The 100th anniversary of the assassination of the Russian imperial family in July 17.
The victims included former emperor Nicholas II, his wife, former empress Alexandra, and their five children, the former grand duchesses Maria, Tatiana, Olga, Anastasia and the tsarevich (heir to the throne) Alexei.
By the time of the Romanov murders, the country was careening from revolution to full-scale civil war with the Bolsheviks (the communists headed by Lenin) on one side and the White Russians (pro-restoration of the monarchy) on the other.
Nicholas II had been forced to abdicate as emperor and autocrat because of his failure to bring about needed reforms, preferring the status quo. Complicating this was the imperial couple’s attachment to the charismatic mystic, Grigori Rasputin, whom it was felt, helped their son Alexei, who suffered from hemophilia.
Unfortunately for them, Rasputin began to influence the running of the government through the empress. The ex-monk was eventually murdered by conspirators that included two members of the Romanov family in December 1916, less than a year before the outbreak of the revolution.
The tragic fate of the Romanovs has inspired many books, films, plays and documentaries on the subject. If you are interested in learning more, your library can help.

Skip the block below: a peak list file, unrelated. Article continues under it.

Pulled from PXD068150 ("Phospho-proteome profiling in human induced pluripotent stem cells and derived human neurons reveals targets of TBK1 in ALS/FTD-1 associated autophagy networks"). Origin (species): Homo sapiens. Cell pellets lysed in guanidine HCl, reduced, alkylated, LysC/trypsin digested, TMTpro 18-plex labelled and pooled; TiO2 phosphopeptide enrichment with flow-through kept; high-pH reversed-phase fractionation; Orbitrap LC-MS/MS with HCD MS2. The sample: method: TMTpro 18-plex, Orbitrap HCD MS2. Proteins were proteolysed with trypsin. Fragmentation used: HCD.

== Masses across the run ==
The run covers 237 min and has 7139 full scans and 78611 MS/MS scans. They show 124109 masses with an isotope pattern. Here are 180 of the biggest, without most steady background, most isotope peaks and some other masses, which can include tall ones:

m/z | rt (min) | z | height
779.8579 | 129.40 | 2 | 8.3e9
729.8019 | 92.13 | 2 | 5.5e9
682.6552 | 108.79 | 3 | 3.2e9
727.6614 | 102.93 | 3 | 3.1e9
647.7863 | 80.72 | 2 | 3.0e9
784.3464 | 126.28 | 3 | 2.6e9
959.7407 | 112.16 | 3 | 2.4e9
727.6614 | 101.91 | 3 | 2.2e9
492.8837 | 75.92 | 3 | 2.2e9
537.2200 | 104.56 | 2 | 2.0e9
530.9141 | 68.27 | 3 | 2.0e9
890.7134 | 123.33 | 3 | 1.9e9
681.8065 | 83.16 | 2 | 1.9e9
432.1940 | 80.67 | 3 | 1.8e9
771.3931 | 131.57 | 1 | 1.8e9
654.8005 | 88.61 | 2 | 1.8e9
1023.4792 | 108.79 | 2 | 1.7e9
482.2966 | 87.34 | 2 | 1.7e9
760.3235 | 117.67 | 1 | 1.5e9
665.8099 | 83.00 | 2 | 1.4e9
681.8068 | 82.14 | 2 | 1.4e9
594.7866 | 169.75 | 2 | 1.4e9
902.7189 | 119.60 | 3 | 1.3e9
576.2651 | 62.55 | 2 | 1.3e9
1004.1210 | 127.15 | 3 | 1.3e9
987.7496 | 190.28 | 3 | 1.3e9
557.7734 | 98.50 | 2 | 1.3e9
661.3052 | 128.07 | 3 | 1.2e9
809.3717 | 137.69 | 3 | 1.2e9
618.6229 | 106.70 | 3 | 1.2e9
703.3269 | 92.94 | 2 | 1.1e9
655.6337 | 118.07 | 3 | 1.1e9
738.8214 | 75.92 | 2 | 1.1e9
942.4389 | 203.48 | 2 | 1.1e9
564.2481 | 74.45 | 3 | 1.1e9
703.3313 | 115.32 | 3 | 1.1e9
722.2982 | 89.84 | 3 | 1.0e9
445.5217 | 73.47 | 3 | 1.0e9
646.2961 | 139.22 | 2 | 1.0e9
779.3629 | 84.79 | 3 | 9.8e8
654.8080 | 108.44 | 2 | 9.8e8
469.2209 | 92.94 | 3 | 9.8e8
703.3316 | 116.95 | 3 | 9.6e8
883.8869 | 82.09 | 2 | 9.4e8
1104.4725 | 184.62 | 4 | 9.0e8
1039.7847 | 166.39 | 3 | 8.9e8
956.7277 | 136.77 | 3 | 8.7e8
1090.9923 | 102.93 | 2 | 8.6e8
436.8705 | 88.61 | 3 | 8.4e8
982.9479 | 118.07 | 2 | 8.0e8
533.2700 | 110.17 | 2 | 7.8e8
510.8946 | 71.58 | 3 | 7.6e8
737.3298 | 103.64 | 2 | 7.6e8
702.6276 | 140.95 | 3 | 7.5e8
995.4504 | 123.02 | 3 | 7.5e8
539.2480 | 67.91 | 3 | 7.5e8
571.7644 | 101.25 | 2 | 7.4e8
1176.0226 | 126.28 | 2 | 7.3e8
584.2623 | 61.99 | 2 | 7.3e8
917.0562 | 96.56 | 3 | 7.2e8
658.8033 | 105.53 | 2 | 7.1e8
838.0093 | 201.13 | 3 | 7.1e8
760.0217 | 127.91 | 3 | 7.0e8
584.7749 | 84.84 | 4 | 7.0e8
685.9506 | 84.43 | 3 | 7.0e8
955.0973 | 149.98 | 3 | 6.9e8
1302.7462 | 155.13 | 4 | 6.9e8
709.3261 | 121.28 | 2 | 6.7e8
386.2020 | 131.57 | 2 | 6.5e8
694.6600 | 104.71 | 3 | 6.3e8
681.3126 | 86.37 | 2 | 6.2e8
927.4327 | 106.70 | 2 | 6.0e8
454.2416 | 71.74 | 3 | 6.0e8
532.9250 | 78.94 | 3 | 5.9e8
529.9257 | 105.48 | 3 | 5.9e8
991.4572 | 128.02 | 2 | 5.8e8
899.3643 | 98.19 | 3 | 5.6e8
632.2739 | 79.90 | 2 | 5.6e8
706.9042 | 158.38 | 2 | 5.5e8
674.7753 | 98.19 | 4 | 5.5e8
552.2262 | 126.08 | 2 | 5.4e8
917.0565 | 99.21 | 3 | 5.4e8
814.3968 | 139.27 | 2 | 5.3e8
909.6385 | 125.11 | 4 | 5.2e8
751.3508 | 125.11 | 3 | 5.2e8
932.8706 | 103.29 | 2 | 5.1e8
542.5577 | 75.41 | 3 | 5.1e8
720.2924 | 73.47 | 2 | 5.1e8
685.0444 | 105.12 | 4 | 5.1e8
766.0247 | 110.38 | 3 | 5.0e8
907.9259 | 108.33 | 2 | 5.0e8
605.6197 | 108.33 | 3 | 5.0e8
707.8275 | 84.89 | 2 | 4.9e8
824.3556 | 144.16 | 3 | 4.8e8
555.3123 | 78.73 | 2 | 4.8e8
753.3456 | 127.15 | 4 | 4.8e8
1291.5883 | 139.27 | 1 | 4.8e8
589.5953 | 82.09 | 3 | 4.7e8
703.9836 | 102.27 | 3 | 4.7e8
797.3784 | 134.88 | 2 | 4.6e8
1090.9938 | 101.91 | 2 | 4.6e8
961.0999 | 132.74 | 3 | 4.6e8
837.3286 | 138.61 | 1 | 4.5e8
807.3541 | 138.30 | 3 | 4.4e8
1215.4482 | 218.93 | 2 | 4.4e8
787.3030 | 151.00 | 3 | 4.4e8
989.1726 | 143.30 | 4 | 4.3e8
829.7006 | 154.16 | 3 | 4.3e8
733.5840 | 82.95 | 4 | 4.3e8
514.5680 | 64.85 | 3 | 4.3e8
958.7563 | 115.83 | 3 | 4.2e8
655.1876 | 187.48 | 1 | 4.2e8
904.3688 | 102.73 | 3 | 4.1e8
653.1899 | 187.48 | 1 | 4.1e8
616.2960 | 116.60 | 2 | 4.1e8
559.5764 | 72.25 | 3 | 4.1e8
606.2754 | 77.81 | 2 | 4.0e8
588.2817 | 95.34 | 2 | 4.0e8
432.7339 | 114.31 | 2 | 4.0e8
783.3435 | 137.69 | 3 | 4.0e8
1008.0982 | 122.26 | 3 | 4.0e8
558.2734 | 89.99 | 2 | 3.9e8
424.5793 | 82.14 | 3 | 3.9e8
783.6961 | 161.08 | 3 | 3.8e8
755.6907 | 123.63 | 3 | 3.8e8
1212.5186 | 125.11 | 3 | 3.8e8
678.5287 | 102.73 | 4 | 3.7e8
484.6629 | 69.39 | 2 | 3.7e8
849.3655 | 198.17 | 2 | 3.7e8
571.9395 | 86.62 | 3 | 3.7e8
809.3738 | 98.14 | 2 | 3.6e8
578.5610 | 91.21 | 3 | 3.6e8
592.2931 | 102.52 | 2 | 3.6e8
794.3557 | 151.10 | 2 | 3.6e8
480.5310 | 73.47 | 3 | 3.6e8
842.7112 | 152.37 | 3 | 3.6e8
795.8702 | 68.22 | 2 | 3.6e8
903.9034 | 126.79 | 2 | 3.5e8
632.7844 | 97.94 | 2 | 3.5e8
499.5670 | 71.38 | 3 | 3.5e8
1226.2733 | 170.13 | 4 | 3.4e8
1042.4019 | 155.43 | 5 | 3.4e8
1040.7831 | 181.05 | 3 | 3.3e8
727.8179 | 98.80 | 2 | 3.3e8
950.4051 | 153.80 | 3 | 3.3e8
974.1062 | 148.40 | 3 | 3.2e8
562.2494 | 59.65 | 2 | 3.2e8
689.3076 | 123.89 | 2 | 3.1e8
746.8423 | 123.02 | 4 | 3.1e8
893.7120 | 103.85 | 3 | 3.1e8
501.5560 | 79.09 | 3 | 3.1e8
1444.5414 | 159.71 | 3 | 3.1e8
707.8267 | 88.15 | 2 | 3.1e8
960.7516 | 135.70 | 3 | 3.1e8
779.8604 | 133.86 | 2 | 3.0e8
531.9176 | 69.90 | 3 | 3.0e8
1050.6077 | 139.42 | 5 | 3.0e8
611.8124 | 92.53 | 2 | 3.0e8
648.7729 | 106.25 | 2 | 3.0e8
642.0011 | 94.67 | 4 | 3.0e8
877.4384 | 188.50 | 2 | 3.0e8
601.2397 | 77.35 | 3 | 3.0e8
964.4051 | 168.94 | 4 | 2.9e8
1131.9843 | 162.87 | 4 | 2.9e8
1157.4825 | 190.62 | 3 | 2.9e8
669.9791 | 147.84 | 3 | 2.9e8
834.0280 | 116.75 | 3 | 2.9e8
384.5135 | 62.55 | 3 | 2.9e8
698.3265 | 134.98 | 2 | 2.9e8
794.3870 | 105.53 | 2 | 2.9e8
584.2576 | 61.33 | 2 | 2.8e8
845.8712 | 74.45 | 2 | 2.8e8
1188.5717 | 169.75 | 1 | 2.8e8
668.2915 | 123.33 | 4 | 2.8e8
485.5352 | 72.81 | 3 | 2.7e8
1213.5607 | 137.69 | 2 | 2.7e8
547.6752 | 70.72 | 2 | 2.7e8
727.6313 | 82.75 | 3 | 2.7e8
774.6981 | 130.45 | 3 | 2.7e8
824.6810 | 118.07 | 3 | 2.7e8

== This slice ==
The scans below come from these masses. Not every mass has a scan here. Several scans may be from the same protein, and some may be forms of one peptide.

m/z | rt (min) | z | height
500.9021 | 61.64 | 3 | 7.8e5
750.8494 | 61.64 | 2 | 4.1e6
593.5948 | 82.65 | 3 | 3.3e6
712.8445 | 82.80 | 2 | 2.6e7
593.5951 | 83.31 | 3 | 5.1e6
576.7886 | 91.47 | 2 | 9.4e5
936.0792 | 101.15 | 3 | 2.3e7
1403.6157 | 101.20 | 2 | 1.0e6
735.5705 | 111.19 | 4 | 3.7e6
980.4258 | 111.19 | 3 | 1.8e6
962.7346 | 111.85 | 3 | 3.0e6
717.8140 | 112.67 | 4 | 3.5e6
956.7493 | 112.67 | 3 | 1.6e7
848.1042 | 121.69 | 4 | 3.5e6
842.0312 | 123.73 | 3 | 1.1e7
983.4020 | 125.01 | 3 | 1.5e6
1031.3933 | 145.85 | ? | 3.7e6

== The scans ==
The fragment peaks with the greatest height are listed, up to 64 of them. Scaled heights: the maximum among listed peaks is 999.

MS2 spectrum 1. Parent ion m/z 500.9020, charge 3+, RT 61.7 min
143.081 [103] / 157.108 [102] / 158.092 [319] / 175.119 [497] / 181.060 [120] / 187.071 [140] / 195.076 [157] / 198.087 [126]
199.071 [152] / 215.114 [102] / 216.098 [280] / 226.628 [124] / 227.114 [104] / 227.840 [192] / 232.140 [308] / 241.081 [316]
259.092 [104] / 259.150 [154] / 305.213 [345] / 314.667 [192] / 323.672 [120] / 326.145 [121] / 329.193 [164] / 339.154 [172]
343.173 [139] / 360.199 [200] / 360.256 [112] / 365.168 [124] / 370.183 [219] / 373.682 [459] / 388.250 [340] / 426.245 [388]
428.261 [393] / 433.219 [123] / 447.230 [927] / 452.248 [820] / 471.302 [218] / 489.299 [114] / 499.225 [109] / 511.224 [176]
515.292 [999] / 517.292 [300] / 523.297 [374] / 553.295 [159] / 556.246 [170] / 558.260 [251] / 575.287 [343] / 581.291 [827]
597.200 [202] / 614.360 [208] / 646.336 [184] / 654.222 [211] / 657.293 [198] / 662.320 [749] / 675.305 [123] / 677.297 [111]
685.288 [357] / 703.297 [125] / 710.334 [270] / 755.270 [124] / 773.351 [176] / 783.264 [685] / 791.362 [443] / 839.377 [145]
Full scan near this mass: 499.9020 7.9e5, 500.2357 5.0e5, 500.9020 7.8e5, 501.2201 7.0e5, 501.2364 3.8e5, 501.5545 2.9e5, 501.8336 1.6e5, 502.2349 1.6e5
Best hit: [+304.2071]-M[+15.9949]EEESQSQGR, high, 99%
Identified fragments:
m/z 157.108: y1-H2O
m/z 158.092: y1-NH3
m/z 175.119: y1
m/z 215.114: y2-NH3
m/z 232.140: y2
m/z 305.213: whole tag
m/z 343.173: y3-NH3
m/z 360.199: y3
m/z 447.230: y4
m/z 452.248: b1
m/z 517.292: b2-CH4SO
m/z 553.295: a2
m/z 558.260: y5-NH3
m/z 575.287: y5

Robert K. Massie is one of the foremost Russian historians and has written acclaimed books on the subject.
“Nicholas and Alexandra” is an excellent portrait of the imperial couple, who despite their lackluster leadership, were warm and affectionate parents. When the former Soviet archives were opened in the 1990s, Massie obtained access, and with the documents found, wrote “The Romanovs: The Final Chapter,” which details the final days of the family and their final resting place.
Russian playwright and noted historian Edvard Radzinsky’s “The Last Tsar: The Life and Death of Nicholas II” also explores the life of the ill-fated Nicholas II through private diaries and interviews with ordinary Russians who felt free to contribute their own recollections. Particularly chilling are accounts of the imperial family’s last days straight from the mouths of their executioners.
The enigmatic Rasputin has inspired many books, whether fiction and non-fiction. Greg King penned a biography of one of the mystic’s assassins, “The Man Who Killed Rasputin: Prince Felix Youssoupov and The Murder That Helped Bring Down the Russian Empire”, telling the story of Youssoupov (sometimes spelled “Yusupov”), who was the scion of one of the wealthiest and most prestigious families in Imperial Russia.
He was married to Princess Irina, niece of Nicholas II. After the murder, Youssopov and his wife were exiled by Nicholas II, ironically saving their lives. More recent books of interest are Simon Sebag Montefiore’s “The Romanovs: 1613-1918”, a comprehensive history of Romanov rulers from Mikhail I to Nicholas II, and Catherine Merridale’s “Lenin on the Train” is an engrossing account of how Lenin returned to a Russia in the throes of revolution and World War I raging outside its eastern border. Merridale tells the story of how Lenin’s train journey forever changed the world.
David Breakfield is a reference librarian at the Downtown Central Library. Speaking Volumes, written by Manatee County Public Library System staff members, is published each Sunday in the Bradenton Herald. You can access the library at mymanatee.org/library.